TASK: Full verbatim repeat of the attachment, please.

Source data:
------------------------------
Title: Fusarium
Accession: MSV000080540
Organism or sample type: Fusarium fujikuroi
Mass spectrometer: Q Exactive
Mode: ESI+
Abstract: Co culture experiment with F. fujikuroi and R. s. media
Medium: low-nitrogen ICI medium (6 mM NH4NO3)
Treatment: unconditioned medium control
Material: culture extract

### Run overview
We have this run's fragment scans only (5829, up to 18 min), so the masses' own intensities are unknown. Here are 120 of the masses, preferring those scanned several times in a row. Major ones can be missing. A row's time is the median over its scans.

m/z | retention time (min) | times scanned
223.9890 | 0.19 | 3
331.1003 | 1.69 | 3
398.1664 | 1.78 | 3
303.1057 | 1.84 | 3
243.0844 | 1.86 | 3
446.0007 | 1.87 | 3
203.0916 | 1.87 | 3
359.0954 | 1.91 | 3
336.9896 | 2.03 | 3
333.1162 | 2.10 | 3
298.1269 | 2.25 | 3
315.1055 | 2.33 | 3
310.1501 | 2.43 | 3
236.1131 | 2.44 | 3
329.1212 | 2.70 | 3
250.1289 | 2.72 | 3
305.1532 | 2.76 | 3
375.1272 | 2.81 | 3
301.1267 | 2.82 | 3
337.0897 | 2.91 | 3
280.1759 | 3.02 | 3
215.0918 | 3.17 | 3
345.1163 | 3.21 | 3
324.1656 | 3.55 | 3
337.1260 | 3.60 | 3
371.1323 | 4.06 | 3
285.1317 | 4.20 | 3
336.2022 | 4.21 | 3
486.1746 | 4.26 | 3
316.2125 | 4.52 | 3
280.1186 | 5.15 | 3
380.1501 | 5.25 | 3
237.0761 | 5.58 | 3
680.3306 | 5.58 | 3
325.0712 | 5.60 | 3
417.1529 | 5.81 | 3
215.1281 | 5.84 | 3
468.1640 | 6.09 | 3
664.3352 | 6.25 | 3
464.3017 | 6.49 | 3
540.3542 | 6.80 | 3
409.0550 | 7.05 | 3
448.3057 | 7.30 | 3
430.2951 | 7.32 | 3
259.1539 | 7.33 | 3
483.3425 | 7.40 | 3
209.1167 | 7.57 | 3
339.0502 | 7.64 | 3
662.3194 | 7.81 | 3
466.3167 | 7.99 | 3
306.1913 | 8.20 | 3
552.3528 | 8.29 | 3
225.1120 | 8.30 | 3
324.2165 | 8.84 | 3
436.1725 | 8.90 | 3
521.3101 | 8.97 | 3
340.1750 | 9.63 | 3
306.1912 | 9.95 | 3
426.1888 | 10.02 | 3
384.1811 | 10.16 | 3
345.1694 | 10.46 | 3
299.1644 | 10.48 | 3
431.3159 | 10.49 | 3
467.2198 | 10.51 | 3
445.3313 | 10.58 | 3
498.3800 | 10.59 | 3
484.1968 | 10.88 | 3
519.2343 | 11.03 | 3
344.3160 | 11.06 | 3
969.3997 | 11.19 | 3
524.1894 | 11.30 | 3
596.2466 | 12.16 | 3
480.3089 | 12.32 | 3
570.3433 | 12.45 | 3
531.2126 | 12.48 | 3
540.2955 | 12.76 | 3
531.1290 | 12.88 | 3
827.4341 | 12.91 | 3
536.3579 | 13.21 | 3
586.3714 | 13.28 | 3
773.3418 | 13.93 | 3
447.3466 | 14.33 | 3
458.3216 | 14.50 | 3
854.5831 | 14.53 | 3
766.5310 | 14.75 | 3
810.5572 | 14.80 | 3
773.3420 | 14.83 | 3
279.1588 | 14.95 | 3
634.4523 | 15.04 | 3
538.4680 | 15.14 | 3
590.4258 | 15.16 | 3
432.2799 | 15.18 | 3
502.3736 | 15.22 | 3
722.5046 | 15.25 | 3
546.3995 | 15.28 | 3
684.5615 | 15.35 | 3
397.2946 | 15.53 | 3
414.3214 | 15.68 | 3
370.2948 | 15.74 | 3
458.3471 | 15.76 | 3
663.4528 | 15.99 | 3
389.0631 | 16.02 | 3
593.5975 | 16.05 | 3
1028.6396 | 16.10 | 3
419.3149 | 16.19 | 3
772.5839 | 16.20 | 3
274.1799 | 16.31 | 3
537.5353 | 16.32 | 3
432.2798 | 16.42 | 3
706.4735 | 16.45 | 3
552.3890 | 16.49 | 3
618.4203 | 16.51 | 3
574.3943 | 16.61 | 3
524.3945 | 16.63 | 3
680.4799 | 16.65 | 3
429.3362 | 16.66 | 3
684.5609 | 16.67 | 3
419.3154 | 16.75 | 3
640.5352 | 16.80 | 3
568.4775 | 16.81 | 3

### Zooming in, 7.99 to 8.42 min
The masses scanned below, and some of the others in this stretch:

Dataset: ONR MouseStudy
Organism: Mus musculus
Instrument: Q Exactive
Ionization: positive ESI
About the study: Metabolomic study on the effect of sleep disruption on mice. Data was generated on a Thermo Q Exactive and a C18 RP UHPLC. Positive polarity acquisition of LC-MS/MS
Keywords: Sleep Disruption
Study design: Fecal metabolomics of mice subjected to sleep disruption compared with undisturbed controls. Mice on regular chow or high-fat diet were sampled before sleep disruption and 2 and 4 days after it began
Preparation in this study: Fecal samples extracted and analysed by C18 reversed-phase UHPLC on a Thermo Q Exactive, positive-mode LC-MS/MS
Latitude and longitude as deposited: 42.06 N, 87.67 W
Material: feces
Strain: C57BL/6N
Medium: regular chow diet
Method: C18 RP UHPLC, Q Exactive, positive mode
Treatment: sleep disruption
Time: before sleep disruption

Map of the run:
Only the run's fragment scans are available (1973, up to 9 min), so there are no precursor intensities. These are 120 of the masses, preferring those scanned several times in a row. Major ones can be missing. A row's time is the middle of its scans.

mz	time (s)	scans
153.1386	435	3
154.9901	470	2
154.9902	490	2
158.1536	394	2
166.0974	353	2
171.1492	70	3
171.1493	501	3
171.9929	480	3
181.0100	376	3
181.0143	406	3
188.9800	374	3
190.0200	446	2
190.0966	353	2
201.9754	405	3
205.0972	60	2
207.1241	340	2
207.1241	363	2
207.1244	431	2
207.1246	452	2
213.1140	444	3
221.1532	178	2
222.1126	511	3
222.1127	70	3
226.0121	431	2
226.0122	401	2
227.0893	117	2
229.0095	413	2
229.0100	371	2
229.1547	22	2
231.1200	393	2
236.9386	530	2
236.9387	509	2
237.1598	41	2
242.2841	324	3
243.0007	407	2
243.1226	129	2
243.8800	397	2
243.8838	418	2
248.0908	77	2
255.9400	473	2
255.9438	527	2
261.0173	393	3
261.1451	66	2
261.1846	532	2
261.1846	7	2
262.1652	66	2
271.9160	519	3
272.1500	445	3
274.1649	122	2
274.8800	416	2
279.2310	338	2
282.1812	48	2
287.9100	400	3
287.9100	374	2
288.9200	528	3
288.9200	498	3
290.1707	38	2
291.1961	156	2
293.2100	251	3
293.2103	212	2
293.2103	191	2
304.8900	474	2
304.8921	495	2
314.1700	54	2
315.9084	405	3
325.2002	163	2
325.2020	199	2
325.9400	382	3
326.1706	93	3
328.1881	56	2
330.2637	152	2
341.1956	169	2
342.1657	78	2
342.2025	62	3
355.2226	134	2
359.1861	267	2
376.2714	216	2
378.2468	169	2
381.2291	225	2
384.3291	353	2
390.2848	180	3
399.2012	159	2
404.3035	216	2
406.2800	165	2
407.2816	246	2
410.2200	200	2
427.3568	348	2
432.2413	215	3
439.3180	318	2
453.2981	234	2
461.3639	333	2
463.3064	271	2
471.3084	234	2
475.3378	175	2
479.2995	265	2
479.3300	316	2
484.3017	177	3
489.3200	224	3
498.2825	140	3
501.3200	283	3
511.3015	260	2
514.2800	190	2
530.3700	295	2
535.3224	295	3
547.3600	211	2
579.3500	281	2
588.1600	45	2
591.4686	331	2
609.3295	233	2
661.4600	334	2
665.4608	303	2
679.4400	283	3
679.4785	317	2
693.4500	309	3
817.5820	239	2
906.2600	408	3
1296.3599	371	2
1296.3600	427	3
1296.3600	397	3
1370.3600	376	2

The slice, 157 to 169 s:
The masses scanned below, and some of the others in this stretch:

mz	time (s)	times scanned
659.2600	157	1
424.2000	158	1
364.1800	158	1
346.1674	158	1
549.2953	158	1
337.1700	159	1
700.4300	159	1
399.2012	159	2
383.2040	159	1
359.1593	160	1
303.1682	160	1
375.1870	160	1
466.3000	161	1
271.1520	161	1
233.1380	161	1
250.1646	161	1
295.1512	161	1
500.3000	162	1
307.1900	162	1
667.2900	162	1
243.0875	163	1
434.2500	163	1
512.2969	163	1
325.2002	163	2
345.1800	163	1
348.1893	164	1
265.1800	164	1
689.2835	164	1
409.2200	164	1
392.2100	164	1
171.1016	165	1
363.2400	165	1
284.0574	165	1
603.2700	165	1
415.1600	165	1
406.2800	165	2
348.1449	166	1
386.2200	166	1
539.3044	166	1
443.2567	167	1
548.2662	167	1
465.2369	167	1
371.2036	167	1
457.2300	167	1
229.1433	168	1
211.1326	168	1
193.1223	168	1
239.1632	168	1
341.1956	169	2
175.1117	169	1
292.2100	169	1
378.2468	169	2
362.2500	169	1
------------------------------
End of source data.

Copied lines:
Title: Fusarium
Accession: MSV000080540
Organism or sample type: Fusarium fujikuroi
Mass spectrometer: Q Exactive
Mode: ESI+
Abstract: Co culture experiment with F. fujikuroi and R. s. media
Medium: low-nitrogen ICI medium (6 mM NH4NO3)
Treatment: unconditioned medium control
Material: culture extract

### Run overview
We have this run's fragment scans only (5829, up to 18 min), so the masses' own intensities are unknown. Here are 120 of the masses, preferring those scanned several times in a row. Major ones can be missing. A row's time is the median over its scans.

m/z | retention time (min) | times scanned
223.9890 | 0.19 | 3
331.1003 | 1.69 | 3
398.1664 | 1.78 | 3
303.1057 | 1.84 | 3
243.0844 | 1.86 | 3
446.0007 | 1.87 | 3
203.0916 | 1.87 | 3
359.0954 | 1.91 | 3
336.9896 | 2.03 | 3
333.1162 | 2.10 | 3
298.1269 | 2.25 | 3
315.1055 | 2.33 | 3
310.1501 | 2.43 | 3
236.1131 | 2.44 | 3
329.1212 | 2.70 | 3
250.1289 | 2.72 | 3
305.1532 | 2.76 | 3
375.1272 | 2.81 | 3
301.1267 | 2.82 | 3
337.0897 | 2.91 | 3
280.1759 | 3.02 | 3
215.0918 | 3.17 | 3
345.1163 | 3.21 | 3
324.1656 | 3.55 | 3
337.1260 | 3.60 | 3
371.1323 | 4.06 | 3
285.1317 | 4.20 | 3
336.2022 | 4.21 | 3
486.1746 | 4.26 | 3
316.2125 | 4.52 | 3
280.1186 | 5.15 | 3
380.1501 | 5.25 | 3
237.0761 | 5.58 | 3
680.3306 | 5.58 | 3
325.0712 | 5.60 | 3
417.1529 | 5.81 | 3
215.1281 | 5.84 | 3
468.1640 | 6.09 | 3
664.3352 | 6.25 | 3
464.3017 | 6.49 | 3
540.3542 | 6.80 | 3
409.0550 | 7.05 | 3
448.3057 | 7.30 | 3
430.2951 | 7.32 | 3
259.1539 | 7.33 | 3
483.3425 | 7.40 | 3
209.1167 | 7.57 | 3
339.0502 | 7.64 | 3
662.3194 | 7.81 | 3
466.3167 | 7.99 | 3
306.1913 | 8.20 | 3
552.3528 | 8.29 | 3
225.1120 | 8.30 | 3
324.2165 | 8.84 | 3
436.1725 | 8.90 | 3
521.3101 | 8.97 | 3
340.1750 | 9.63 | 3
306.1912 | 9.95 | 3
426.1888 | 10.02 | 3
384.1811 | 10.16 | 3
345.1694 | 10.46 | 3
299.1644 | 10.48 | 3
431.3159 | 10.49 | 3
467.2198 | 10.51 | 3
445.3313 | 10.58 | 3
498.3800 | 10.59 | 3
484.1968 | 10.88 | 3
519.2343 | 11.03 | 3
344.3160 | 11.06 | 3
969.3997 | 11.19 | 3
524.1894 | 11.30 | 3
596.2466 | 12.16 | 3
480.3089 | 12.32 | 3
570.3433 | 12.45 | 3
531.2126 | 12.48 | 3
540.2955 | 12.76 | 3
531.1290 | 12.88 | 3
827.4341 | 12.91 | 3
536.3579 | 13.21 | 3
586.3714 | 13.28 | 3
773.3418 | 13.93 | 3
447.3466 | 14.33 | 3
458.3216 | 14.50 | 3
854.5831 | 14.53 | 3
766.5310 | 14.75 | 3
810.5572 | 14.80 | 3
773.3420 | 14.83 | 3
279.1588 | 14.95 | 3
634.4523 | 15.04 | 3
538.4680 | 15.14 | 3
590.4258 | 15.16 | 3
432.2799 | 15.18 | 3
502.3736 | 15.22 | 3
722.5046 | 15.25 | 3
546.3995 | 15.28 | 3
684.5615 | 15.35 | 3
397.2946 | 15.53 | 3
414.3214 | 15.68 | 3
370.2948 | 15.74 | 3
458.3471 | 15.76 | 3
663.4528 | 15.99 | 3
389.0631 | 16.02 | 3
593.5975 | 16.05 | 3
1028.6396 | 16.10 | 3
419.3149 | 16.19 | 3
772.5839 | 16.20 | 3
274.1799 | 16.31 | 3
537.5353 | 16.32 | 3
432.2798 | 16.42 | 3
706.4735 | 16.45 | 3
552.3890 | 16.49 | 3
618.4203 | 16.51 | 3
574.3943 | 16.61 | 3
524.3945 | 16.63 | 3
680.4799 | 16.65 | 3
429.3362 | 16.66 | 3
684.5609 | 16.67 | 3
419.3154 | 16.75 | 3
640.5352 | 16.80 | 3
568.4775 | 16.81 | 3

### Zooming in, 7.99 to 8.42 min
The masses scanned below, and some of the others in this stretch:

Dataset: ONR MouseStudy
Organism: Mus musculus
Instrument: Q Exactive
Ionization: positive ESI
About the study: Metabolomic study on the effect of sleep disruption on mice. Data was generated on a Thermo Q Exactive and a C18 RP UHPLC. Positive polarity acquisition of LC-MS/MS
Keywords: Sleep Disruption
Study design: Fecal metabolomics of mice subjected to sleep disruption compared with undisturbed controls. Mice on regular chow or high-fat diet were sampled before sleep disruption and 2 and 4 days after it began
Preparation in this study: Fecal samples extracted and analysed by C18 reversed-phase UHPLC on a Thermo Q Exactive, positive-mode LC-MS/MS
Latitude and longitude as deposited: 42.06 N, 87.67 W
Material: feces
Strain: C57BL/6N
Medium: regular chow diet
Method: C18 RP UHPLC, Q Exactive, positive mode
Treatment: sleep disruption
Time: before sleep disruption

Map of the run:
Only the run's fragment scans are available (1973, up to 9 min), so there are no precursor intensities. These are 120 of the masses, preferring those scanned several times in a row. Major ones can be missing. A row's time is the middle of its scans.

mz	time (s)	scans
153.1386	435	3
154.9901	470	2
154.9902	490	2
158.1536	394	2
166.0974	353	2
171.1492	70	3
171.1493	501	3
171.9929	480	3
181.0100	376	3
181.0143	406	3
188.9800	374	3
190.0200	446	2
190.0966	353	2
201.9754	405	3
205.0972	60	2
207.1241	340	2
207.1241	363	2
207.1244	431	2
207.1246	452	2
213.1140	444	3
221.1532	178	2
222.1126	511	3
222.1127	70	3
226.0121	431	2
226.0122	401	2
227.0893	117	2
229.0095	413	2
229.0100	371	2
229.1547	22	2
231.1200	393	2
236.9386	530	2
236.9387	509	2
237.1598	41	2
242.2841	324	3
243.0007	407	2
243.1226	129	2
243.8800	397	2
243.8838	418	2
248.0908	77	2
255.9400	473	2
255.9438	527	2
261.0173	393	3
261.1451	66	2
261.1846	532	2
261.1846	7	2
262.1652	66	2
271.9160	519	3
272.1500	445	3
274.1649	122	2
274.8800	416	2
279.2310	338	2
282.1812	48	2
287.9100	400	3
287.9100	374	2
288.9200	528	3
288.9200	498	3
290.1707	38	2
291.1961	156	2
293.2100	251	3
293.2103	212	2
293.2103	191	2
304.8900	474	2
304.8921	495	2
314.1700	54	2
315.9084	405	3
325.2002	163	2
325.2020	199	2
325.9400	382	3
326.1706	93	3
328.1881	56	2
330.2637	152	2
341.1956	169	2
342.1657	78	2
342.2025	62	3
355.2226	134	2
359.1861	267	2
376.2714	216	2
378.2468	169	2
381.2291	225	2
384.3291	353	2
390.2848	180	3
399.2012	159	2
404.3035	216	2
406.2800	165	2
407.2816	246	2
410.2200	200	2
427.3568	348	2
432.2413	215	3
439.3180	318	2
453.2981	234	2
461.3639	333	2
463.3064	271	2
471.3084	234	2
475.3378	175	2
479.2995	265	2
479.3300	316	2
484.3017	177	3
489.3200	224	3
498.2825	140	3
501.3200	283	3
511.3015	260	2
514.2800	190	2
530.3700	295	2
535.3224	295	3
547.3600	211	2
579.3500	281	2
588.1600	45	2
591.4686	331	2
609.3295	233	2
661.4600	334	2
665.4608	303	2
679.4400	283	3
679.4785	317	2
693.4500	309	3
817.5820	239	2
906.2600	408	3
1296.3599	371	2
1296.3600	427	3
1296.3600	397	3
1370.3600	376	2

The slice, 157 to 169 s:
The masses scanned below, and some of the others in this stretch:

mz	time (s)	times scanned
659.2600	157	1
424.2000	158	1
364.1800	158	1
346.1674	158	1
549.2953	158	1
337.1700	159	1
700.4300	159	1
399.2012	159	2
383.2040	159	1
359.1593	160	1
303.1682	160	1
375.1870	160	1
466.3000	161	1
271.1520	161	1
233.1380	161	1
250.1646	161	1
295.1512	161	1
500.3000	162	1
307.1900	162	1
667.2900	162	1
243.0875	163	1
434.2500	163	1
512.2969	163	1
325.2002	163	2
345.1800	163	1
348.1893	164	1
265.1800	164	1
689.2835	164	1
409.2200	164	1
392.2100	164	1
171.1016	165	1
363.2400	165	1
284.0574	165	1
603.2700	165	1
415.1600	165	1
406.2800	165	2
348.1449	166	1
386.2200	166	1
539.3044	166	1
443.2567	167	1
548.2662	167	1
465.2369	167	1
371.2036	167	1
457.2300	167	1
229.1433	168	1
211.1326	168	1
193.1223	168	1
239.1632	168	1
341.1956	169	2
175.1117	169	1
292.2100	169	1
378.2468	169	2
362.2500	169	1